Another season begins, the snow melts, and the flowers bloom. The giddiness and excitement of your new bike overwhelms you and you’re putting a ton of kilometers in the bank. Your quadriceps are sore, your hamstrings are tight, your hips begin to seize. This is all part of getting faster, right? Wrong. Speed and strength does not have to come at the expense of mobility.
Due to the repetitive nature of the pedal stroke, cycling puts us in a particularly vulnerable situation. We spend hours hunched over the bars, spinning our legs at 100 revolutions per minute. The impact is low, but over time the muscular imbalances take a toll. Adding mobility and stability off the bike will bring your riding to the next level.
We’ve heard it a thousand times: “Stretch!” But before you stretch, there are a few things to understand before you go whole hog and start lunging in the car park before the Saturday club ride.
Dynamic Stretching is the best way to get your body prepped for the rigors of your ride. While static stretching has been shown to negatively impact speed and power, dynamic stretching will get blood to your muscles, and mobility in your joints. Get a few of these dynamic stretches in before you down your coffee and crumpets.
Throughout the Ride
It’s still early in the season (remember?) and you’re barely hanging on late in your club ride, and your shoulder, neck and back are acting up. Take the time to move around a bit. Stretch your neck, roll your shoulders and move your back. Cramping or feel a twinge in your calf? Skip a few turns in the rotation in order to take a minute to stretch those tight muscles.
Post Ride Stretching
You made it home, had your shower and post ride nutrition. Time to take a few minutes to reset your muscles. Have a look at ILB contributor Jem’s post ride routine. Post-activity stretching has been shown to reduce Delayed Onset Muscular Soreness (DOMS), increase rates of recovery and improve range of motion in your joints. While there is some debate as to how long you should stretch, anywhere between 15-30 seconds will yield the desired results. There is no debate, however, as to how deep you should stretch: Make sure you are only stretching as deep as it feels comfortable. Any signs of pain, pinching or discomfort signals that it is time to back off a tad. Stretching longer than 60 seconds, or deeper than comfortable is more than likely causing unnecessary trauma.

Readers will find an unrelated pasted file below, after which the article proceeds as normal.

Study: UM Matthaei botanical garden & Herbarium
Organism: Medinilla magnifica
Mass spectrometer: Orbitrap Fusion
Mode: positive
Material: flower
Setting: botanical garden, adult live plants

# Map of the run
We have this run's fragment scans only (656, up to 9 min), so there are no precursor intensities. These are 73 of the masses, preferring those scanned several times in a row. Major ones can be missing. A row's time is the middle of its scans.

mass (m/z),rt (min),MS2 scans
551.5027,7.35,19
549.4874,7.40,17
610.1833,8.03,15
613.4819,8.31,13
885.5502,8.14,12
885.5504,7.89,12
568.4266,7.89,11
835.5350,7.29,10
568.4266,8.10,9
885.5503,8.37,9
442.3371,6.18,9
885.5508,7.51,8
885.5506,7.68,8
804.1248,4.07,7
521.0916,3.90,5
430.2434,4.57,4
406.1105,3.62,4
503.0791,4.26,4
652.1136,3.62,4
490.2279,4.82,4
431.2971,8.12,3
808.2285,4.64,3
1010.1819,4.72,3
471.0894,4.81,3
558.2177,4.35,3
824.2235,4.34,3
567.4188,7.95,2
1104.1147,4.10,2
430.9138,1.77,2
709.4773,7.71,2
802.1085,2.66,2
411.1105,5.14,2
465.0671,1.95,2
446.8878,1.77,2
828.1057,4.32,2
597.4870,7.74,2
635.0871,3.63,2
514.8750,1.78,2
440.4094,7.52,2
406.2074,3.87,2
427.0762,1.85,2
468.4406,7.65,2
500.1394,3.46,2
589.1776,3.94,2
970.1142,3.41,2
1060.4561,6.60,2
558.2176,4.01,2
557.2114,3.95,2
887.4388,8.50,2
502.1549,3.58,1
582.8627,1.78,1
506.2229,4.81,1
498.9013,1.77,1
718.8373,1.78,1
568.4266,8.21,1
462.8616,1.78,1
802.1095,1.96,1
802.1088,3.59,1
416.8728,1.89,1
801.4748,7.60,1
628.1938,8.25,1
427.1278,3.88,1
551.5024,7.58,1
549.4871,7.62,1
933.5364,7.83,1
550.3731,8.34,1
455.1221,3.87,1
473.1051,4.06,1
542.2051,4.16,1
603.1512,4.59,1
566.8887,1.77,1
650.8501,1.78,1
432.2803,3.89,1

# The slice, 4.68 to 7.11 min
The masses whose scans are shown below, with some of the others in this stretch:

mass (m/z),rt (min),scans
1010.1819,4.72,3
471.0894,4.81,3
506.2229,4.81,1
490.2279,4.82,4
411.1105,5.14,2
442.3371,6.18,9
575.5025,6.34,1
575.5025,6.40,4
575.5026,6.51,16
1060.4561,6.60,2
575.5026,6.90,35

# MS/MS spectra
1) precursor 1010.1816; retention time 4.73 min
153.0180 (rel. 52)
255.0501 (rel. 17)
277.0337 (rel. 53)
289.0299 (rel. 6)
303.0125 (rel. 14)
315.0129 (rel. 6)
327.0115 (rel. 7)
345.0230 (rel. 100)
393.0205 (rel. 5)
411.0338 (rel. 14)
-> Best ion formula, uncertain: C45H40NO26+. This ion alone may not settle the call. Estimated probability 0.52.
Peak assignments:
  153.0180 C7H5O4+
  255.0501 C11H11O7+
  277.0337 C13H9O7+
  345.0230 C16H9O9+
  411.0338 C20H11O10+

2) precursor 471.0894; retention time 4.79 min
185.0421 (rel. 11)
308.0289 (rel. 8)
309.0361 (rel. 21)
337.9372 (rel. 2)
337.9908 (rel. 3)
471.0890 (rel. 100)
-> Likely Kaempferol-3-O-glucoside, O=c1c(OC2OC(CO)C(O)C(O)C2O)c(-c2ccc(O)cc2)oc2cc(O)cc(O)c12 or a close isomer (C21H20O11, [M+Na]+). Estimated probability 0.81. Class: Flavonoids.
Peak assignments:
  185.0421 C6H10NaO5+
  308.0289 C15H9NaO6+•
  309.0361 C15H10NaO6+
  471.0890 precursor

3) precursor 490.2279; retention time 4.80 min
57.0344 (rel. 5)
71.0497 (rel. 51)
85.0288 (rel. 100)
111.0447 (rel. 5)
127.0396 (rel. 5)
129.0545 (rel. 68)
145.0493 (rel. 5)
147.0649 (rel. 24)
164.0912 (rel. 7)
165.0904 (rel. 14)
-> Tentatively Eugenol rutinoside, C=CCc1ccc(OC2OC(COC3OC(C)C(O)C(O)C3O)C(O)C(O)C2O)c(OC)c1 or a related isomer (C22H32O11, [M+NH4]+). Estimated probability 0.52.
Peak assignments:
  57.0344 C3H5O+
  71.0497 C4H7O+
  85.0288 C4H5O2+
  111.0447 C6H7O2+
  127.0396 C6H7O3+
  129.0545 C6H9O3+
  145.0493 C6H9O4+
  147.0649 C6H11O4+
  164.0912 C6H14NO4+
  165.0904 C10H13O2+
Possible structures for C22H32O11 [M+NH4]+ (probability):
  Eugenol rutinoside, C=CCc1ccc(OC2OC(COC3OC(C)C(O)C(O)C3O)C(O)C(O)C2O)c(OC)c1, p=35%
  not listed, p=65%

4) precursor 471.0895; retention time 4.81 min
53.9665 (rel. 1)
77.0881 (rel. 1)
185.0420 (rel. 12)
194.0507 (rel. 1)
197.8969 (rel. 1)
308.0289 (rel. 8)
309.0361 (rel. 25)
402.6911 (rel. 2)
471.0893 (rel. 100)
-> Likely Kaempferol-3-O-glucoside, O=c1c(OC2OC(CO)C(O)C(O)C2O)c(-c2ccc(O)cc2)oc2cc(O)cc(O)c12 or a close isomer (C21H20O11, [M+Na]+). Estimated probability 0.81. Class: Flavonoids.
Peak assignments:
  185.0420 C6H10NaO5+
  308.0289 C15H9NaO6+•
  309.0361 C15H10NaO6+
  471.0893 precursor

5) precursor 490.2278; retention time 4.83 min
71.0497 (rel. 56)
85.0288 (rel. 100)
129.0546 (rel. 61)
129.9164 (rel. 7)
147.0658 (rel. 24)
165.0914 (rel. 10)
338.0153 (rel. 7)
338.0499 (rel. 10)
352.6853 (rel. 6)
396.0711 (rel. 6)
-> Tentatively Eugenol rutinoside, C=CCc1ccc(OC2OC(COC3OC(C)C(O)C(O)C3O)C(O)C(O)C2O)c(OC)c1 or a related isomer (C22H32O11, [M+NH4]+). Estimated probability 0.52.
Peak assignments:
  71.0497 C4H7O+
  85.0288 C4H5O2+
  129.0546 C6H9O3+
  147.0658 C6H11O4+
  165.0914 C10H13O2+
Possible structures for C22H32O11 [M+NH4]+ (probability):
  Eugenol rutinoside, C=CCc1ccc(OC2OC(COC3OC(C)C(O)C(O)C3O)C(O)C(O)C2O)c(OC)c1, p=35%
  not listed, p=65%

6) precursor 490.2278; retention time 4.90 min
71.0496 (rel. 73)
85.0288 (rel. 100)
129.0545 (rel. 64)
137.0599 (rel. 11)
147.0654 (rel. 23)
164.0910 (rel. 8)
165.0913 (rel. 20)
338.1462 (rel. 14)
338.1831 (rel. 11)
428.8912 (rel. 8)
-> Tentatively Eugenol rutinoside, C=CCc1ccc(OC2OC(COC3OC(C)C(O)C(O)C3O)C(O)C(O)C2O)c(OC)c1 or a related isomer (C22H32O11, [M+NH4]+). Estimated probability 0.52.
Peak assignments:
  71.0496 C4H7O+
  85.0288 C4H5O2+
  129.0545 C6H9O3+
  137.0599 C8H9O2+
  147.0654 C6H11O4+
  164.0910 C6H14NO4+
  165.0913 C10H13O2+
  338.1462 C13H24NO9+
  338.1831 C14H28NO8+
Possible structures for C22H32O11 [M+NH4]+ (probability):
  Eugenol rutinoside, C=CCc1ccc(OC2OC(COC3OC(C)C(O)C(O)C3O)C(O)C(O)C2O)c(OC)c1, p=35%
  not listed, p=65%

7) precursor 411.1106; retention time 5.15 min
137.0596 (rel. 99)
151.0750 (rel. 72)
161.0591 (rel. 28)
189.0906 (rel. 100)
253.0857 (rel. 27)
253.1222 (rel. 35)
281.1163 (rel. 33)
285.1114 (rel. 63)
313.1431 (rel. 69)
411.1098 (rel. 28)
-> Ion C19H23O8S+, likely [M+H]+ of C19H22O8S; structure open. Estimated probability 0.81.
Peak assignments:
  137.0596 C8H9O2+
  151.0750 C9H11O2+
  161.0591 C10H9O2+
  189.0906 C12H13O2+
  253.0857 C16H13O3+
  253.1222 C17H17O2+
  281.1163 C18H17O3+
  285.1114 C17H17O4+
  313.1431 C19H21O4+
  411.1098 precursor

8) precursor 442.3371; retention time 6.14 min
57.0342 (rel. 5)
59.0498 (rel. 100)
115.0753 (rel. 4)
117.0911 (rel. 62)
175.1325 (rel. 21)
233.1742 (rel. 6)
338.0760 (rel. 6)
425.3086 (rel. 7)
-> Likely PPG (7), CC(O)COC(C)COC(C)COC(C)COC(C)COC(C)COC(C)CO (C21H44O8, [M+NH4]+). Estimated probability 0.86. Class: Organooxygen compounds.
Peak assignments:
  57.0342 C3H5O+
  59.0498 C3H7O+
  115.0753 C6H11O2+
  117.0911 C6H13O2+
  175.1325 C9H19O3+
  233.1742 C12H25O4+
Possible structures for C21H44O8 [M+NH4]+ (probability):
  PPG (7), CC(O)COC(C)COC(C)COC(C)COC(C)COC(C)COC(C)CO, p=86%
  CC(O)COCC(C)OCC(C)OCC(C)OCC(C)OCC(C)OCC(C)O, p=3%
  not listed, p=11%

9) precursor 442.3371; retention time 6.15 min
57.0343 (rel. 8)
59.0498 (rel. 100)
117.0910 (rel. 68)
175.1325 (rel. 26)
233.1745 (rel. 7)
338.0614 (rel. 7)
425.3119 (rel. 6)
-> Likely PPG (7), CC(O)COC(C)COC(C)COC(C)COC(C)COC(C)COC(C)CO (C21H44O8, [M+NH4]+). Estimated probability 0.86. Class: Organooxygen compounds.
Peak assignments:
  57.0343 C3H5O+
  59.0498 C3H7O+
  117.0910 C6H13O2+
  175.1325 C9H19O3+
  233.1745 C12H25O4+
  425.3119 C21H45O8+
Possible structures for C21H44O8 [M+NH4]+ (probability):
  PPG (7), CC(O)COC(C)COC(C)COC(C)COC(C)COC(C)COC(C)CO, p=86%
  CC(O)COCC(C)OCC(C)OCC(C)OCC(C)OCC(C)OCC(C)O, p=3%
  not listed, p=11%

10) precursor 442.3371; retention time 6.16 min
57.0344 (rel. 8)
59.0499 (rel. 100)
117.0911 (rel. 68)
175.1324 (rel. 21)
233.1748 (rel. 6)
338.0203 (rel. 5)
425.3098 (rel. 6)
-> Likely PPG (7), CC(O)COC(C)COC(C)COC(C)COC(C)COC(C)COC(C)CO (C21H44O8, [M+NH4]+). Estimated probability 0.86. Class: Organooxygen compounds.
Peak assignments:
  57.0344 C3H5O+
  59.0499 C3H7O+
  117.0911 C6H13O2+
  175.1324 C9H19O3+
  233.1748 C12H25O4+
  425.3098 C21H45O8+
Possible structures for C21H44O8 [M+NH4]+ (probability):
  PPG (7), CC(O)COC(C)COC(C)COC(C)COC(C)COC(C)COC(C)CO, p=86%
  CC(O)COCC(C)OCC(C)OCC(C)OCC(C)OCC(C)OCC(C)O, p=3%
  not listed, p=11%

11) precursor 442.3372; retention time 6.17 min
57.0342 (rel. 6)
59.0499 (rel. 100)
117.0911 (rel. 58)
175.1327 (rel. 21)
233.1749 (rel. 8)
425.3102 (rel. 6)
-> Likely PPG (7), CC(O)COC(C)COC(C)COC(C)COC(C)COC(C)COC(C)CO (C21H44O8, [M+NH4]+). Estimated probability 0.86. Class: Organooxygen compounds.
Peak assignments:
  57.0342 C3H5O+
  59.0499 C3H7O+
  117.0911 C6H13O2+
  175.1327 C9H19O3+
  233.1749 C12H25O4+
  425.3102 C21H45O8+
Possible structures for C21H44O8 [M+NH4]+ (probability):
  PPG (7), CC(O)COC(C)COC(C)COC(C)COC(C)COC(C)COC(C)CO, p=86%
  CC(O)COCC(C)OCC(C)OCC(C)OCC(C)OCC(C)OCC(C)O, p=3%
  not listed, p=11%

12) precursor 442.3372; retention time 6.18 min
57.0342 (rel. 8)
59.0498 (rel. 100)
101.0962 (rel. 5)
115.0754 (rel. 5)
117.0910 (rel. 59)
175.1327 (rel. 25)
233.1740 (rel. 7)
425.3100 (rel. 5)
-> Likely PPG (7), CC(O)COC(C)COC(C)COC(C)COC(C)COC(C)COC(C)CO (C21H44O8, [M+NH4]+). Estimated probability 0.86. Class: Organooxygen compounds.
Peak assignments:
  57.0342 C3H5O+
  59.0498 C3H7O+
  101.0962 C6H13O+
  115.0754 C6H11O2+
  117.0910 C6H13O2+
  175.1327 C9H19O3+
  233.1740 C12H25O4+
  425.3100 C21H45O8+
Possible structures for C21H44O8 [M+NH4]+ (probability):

Mobility & Yoga
Yoga is trendy, but the activity has been around for thousands of years (in comparison, the bicycle is about 200 years old). Yoga provides focus to both static and dynamic stretching, and always adds a component of movement to the practice. The nature of the sport and the position on a bike renders basic balance and maintenance a challenge. As time and intensity on the bike increases, certain muscles are worked to exhaustion, while others become dormant and atrophy. With a very limited range of motion of the legs, and a virtually static upper body, finding movement in other directions, off the bike, is vital to longevity. If yoga isn’t your thing, adding some basic functional stability workouts will help. While yoga stresses mobility and flexibility, functional strength training stresses strength and stability– Both have their place in a monthly cycling training plan. An hour or two a month dedicated to mobility will help you in a few key areas.